Anger building over Operation Rolling Thunder point scoring

Accusations of Industry demonization, cheap politics and knee-jerk reactions follow NSW Rolling Thunder blitz

Anger building over Operation Rolling Thunder point scoring
SARTA has questioned the authorities' disregard for the trucking industry’s positive side


A sense of frustration and dismay leading to anger is surfacing in sections of the trucking industry over the political and regulatory approach to road safety and trucks.

Despite a careful delineation between ‘good’ and ‘bad’, especially by New South Wales authorities, much of the industry appear unwilling to take that at face value.

Many themes are regular ones over the years, including what is seen as a demonisation of the industry for political publicity, a lack of action on motorist responsibility for safe driving around trucks and the continued nitpickingly bureaucratic focus on even the most minor defects affecting trucks and trailers that are prone to imperfections due to working on the roads.

The South Australian Road Transport Association (SARTA) remains the most outspoken state industry body questioning the approach.

Less than two weeks after questioning the debate on problems in New South Wales, SARTA executive officer Steve Shearer has loosened another broadside in a facebook post that has garnered 442 shares.

High on the list of SARTA’s complaints is the highlighting of 26 positive drugs returns of 1,752 drivers tested.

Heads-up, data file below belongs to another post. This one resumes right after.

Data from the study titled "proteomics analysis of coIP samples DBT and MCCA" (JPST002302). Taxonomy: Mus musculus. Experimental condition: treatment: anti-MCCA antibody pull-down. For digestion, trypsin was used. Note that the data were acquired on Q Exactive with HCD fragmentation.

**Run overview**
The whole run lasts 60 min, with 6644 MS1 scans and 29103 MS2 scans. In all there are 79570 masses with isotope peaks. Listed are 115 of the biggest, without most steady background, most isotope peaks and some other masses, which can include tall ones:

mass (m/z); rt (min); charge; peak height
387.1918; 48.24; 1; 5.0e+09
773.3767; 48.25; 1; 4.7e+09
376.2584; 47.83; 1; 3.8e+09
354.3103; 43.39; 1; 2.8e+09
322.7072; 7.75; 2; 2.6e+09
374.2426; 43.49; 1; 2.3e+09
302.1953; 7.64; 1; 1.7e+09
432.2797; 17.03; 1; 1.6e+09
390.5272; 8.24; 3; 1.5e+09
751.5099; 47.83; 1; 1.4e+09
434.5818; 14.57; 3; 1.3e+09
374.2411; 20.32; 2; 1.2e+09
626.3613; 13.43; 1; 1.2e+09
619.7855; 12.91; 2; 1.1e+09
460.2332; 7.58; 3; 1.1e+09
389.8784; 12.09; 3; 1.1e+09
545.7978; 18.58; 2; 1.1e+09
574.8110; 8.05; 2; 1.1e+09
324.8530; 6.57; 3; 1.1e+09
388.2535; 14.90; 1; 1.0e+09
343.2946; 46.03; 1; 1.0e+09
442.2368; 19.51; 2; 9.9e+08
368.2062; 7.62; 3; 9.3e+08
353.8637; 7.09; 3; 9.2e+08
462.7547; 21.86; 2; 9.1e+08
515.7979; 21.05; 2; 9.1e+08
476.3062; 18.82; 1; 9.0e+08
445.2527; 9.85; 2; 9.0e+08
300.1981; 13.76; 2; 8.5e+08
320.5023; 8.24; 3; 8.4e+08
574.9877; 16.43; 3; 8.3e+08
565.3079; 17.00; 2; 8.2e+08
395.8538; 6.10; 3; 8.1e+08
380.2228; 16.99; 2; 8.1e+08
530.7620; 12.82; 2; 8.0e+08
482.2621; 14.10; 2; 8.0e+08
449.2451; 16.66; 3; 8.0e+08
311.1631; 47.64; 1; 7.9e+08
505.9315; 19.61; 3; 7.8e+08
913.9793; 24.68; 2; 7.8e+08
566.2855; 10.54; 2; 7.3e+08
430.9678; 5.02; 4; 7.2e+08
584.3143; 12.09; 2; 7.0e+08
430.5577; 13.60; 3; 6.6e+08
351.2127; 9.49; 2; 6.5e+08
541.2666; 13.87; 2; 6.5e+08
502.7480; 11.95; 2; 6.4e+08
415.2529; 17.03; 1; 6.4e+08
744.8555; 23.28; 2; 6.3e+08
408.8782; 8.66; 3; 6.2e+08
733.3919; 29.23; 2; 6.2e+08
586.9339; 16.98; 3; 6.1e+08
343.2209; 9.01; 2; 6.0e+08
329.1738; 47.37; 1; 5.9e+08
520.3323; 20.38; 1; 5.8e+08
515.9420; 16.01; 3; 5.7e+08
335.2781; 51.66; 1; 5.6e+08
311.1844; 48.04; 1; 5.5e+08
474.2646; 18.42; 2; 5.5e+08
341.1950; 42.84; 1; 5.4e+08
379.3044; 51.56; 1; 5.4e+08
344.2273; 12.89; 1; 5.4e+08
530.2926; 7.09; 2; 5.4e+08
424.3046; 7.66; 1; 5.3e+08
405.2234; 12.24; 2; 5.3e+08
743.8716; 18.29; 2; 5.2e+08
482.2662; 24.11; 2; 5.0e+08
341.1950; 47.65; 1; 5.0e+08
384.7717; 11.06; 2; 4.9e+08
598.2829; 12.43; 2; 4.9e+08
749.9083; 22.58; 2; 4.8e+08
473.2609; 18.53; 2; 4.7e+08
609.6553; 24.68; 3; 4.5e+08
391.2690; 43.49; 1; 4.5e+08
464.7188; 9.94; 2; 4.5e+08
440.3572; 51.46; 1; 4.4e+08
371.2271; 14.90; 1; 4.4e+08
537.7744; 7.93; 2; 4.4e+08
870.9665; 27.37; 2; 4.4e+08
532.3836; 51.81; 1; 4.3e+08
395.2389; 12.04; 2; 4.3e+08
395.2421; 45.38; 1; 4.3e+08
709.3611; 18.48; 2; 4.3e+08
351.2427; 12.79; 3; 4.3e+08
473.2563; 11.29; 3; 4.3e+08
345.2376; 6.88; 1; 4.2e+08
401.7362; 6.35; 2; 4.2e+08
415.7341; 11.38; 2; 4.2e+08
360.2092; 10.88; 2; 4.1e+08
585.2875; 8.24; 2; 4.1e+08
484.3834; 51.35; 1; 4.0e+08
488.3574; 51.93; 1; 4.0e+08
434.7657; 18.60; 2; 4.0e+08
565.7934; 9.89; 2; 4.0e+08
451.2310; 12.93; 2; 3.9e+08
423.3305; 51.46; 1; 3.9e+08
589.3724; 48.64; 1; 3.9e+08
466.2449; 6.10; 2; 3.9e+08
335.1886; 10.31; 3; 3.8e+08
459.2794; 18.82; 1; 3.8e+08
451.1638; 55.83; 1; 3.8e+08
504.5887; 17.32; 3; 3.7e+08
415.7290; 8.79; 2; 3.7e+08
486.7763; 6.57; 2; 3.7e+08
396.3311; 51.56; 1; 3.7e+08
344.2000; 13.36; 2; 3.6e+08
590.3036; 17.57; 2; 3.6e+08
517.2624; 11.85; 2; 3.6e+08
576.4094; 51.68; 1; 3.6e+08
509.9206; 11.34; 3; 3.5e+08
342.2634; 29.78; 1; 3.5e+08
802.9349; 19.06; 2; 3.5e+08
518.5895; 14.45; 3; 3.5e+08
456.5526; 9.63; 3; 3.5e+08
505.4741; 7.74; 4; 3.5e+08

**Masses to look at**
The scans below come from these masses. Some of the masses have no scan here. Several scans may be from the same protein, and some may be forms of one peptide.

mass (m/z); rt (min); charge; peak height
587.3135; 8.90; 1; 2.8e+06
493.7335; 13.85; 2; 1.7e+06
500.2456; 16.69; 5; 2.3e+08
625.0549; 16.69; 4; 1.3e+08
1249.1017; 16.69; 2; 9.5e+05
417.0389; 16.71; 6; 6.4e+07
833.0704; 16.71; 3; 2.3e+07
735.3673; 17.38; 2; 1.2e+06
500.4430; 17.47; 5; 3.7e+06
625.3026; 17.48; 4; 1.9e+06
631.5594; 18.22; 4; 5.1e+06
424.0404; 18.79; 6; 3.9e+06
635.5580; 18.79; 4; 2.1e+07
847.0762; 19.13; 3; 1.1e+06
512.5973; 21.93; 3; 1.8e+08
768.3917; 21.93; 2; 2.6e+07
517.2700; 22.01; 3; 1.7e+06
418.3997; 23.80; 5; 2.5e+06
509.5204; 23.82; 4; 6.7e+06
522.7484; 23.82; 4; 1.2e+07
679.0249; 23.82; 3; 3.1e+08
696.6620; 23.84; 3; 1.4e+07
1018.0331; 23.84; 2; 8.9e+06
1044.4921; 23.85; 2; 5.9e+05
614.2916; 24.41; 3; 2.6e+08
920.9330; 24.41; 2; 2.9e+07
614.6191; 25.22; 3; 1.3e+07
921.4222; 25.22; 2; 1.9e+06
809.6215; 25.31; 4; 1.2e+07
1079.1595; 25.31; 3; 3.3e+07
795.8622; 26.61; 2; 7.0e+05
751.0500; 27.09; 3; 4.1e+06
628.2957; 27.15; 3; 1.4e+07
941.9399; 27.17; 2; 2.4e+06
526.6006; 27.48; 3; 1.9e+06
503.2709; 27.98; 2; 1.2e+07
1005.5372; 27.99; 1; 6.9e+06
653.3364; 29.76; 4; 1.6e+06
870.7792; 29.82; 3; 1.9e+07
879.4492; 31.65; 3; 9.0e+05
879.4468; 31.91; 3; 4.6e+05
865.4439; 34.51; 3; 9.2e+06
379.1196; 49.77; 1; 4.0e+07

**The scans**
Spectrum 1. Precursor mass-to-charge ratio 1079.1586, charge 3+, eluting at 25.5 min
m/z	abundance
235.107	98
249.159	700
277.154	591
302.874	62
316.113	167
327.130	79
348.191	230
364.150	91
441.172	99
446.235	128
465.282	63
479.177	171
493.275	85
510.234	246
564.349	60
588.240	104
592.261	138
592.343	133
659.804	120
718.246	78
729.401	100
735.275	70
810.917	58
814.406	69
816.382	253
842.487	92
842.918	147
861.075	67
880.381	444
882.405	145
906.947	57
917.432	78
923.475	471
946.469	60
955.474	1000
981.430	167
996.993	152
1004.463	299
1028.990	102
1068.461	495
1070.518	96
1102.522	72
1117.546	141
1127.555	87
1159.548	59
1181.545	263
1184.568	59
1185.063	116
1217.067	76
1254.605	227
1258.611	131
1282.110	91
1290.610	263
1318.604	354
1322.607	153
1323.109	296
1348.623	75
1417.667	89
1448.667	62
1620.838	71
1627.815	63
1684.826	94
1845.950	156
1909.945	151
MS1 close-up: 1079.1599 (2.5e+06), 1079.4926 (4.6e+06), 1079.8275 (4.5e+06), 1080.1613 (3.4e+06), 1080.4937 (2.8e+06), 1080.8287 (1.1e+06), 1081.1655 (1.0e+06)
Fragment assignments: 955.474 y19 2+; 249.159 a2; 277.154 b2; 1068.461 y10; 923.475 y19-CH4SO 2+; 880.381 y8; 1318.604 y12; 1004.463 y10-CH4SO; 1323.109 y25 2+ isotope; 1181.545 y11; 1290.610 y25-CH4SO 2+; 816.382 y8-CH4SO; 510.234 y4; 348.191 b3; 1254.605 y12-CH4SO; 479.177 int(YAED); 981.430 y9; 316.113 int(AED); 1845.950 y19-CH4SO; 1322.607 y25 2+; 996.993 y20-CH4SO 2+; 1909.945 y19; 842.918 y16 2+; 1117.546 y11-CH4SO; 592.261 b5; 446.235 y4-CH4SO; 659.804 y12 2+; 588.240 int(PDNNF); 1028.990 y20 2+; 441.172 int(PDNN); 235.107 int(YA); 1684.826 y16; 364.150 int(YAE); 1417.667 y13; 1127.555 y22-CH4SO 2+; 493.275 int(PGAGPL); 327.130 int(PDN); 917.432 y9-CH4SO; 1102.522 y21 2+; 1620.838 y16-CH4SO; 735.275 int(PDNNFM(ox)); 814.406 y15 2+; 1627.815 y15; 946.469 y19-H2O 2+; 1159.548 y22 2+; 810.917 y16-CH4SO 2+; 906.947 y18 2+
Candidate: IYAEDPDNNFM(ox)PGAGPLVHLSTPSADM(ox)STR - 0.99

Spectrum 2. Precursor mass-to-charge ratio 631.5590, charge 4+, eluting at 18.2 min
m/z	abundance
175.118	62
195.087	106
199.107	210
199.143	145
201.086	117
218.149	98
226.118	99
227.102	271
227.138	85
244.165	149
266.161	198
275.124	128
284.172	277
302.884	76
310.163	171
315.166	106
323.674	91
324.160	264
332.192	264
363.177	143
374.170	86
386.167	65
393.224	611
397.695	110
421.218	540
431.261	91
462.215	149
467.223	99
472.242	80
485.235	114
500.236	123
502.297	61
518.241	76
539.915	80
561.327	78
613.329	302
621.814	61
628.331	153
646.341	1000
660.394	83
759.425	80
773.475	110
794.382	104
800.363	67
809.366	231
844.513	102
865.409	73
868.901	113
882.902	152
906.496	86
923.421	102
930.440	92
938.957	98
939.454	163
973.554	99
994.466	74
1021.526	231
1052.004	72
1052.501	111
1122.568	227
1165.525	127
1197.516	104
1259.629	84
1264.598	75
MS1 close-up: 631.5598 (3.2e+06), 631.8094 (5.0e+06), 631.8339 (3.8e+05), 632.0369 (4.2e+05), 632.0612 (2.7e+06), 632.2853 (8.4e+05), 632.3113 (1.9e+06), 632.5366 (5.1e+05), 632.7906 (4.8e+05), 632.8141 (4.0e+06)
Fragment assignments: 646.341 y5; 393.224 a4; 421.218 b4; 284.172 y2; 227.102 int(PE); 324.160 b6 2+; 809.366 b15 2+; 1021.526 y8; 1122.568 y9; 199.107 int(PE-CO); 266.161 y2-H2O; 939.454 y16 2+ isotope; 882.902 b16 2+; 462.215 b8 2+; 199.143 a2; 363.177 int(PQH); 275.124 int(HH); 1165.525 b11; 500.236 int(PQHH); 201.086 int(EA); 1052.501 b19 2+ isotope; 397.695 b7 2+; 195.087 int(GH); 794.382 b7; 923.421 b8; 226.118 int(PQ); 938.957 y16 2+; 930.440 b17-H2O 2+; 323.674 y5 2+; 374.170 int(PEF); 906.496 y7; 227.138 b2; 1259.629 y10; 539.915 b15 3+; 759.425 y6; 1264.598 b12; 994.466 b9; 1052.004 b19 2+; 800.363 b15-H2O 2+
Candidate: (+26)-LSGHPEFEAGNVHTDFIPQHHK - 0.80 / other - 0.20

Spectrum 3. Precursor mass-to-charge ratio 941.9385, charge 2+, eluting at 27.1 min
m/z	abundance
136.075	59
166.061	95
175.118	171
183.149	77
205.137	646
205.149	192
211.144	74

"Drugs: 26 out of 1752 tested returned positive tests. So that is 1.4%," the post reads. 

"That’s right 98.6% were drug FREE!

"The general motoring community would NEVER return a result as good as that and the police damned well know it but they don’t mention that trucking is almost drug-free and far more responsible than motorists. 

"Sure any truck driver testing positive to drugs is one too many but for goodness sake, keep it in perspective."

It argues that politicians and the authorities should consider "applauding the industry on this point but saying that the remaining tiny minority using drugs needs to be eradicated" but questions if this would undermine any PR gains from the effort.

SARTA also takes a swipe at the use of defect numbers and the lack of a breakdown of them.

"Some 2000 defects issued from over 5000 trucks inspected," the post reads. 

"The public the media and most concerning, the ill-informed politicians, will all get totally sucked in by that because it sounds like 40% of trucks are unsafe."

SARTA also questions basis on which the defects were identified.

"What standard did the police apply in Operation Rolling PR Blunder, was it the Government approved and official national Heavy Vehicle Inspection Manual (HVIM) that the NHVR spent so much money on developing in consultation with police and industry before rolling it out and advising the industry that the HVIM is THE BIBLE and should be used by all officers and industry to manage roadworthiness? No of course it wasn’t, because police don’t consider themselves bound to the NHVIM," the post reads. 

"So unless and until the people behind Operation Rolling Thunder get serious about working WITH the industry to improve safety continually, the necessary actual safety improvements required amongst the small minority who are actually unsafe JUST WONT HAPPEN."

The full SARTA post and responses can be found here.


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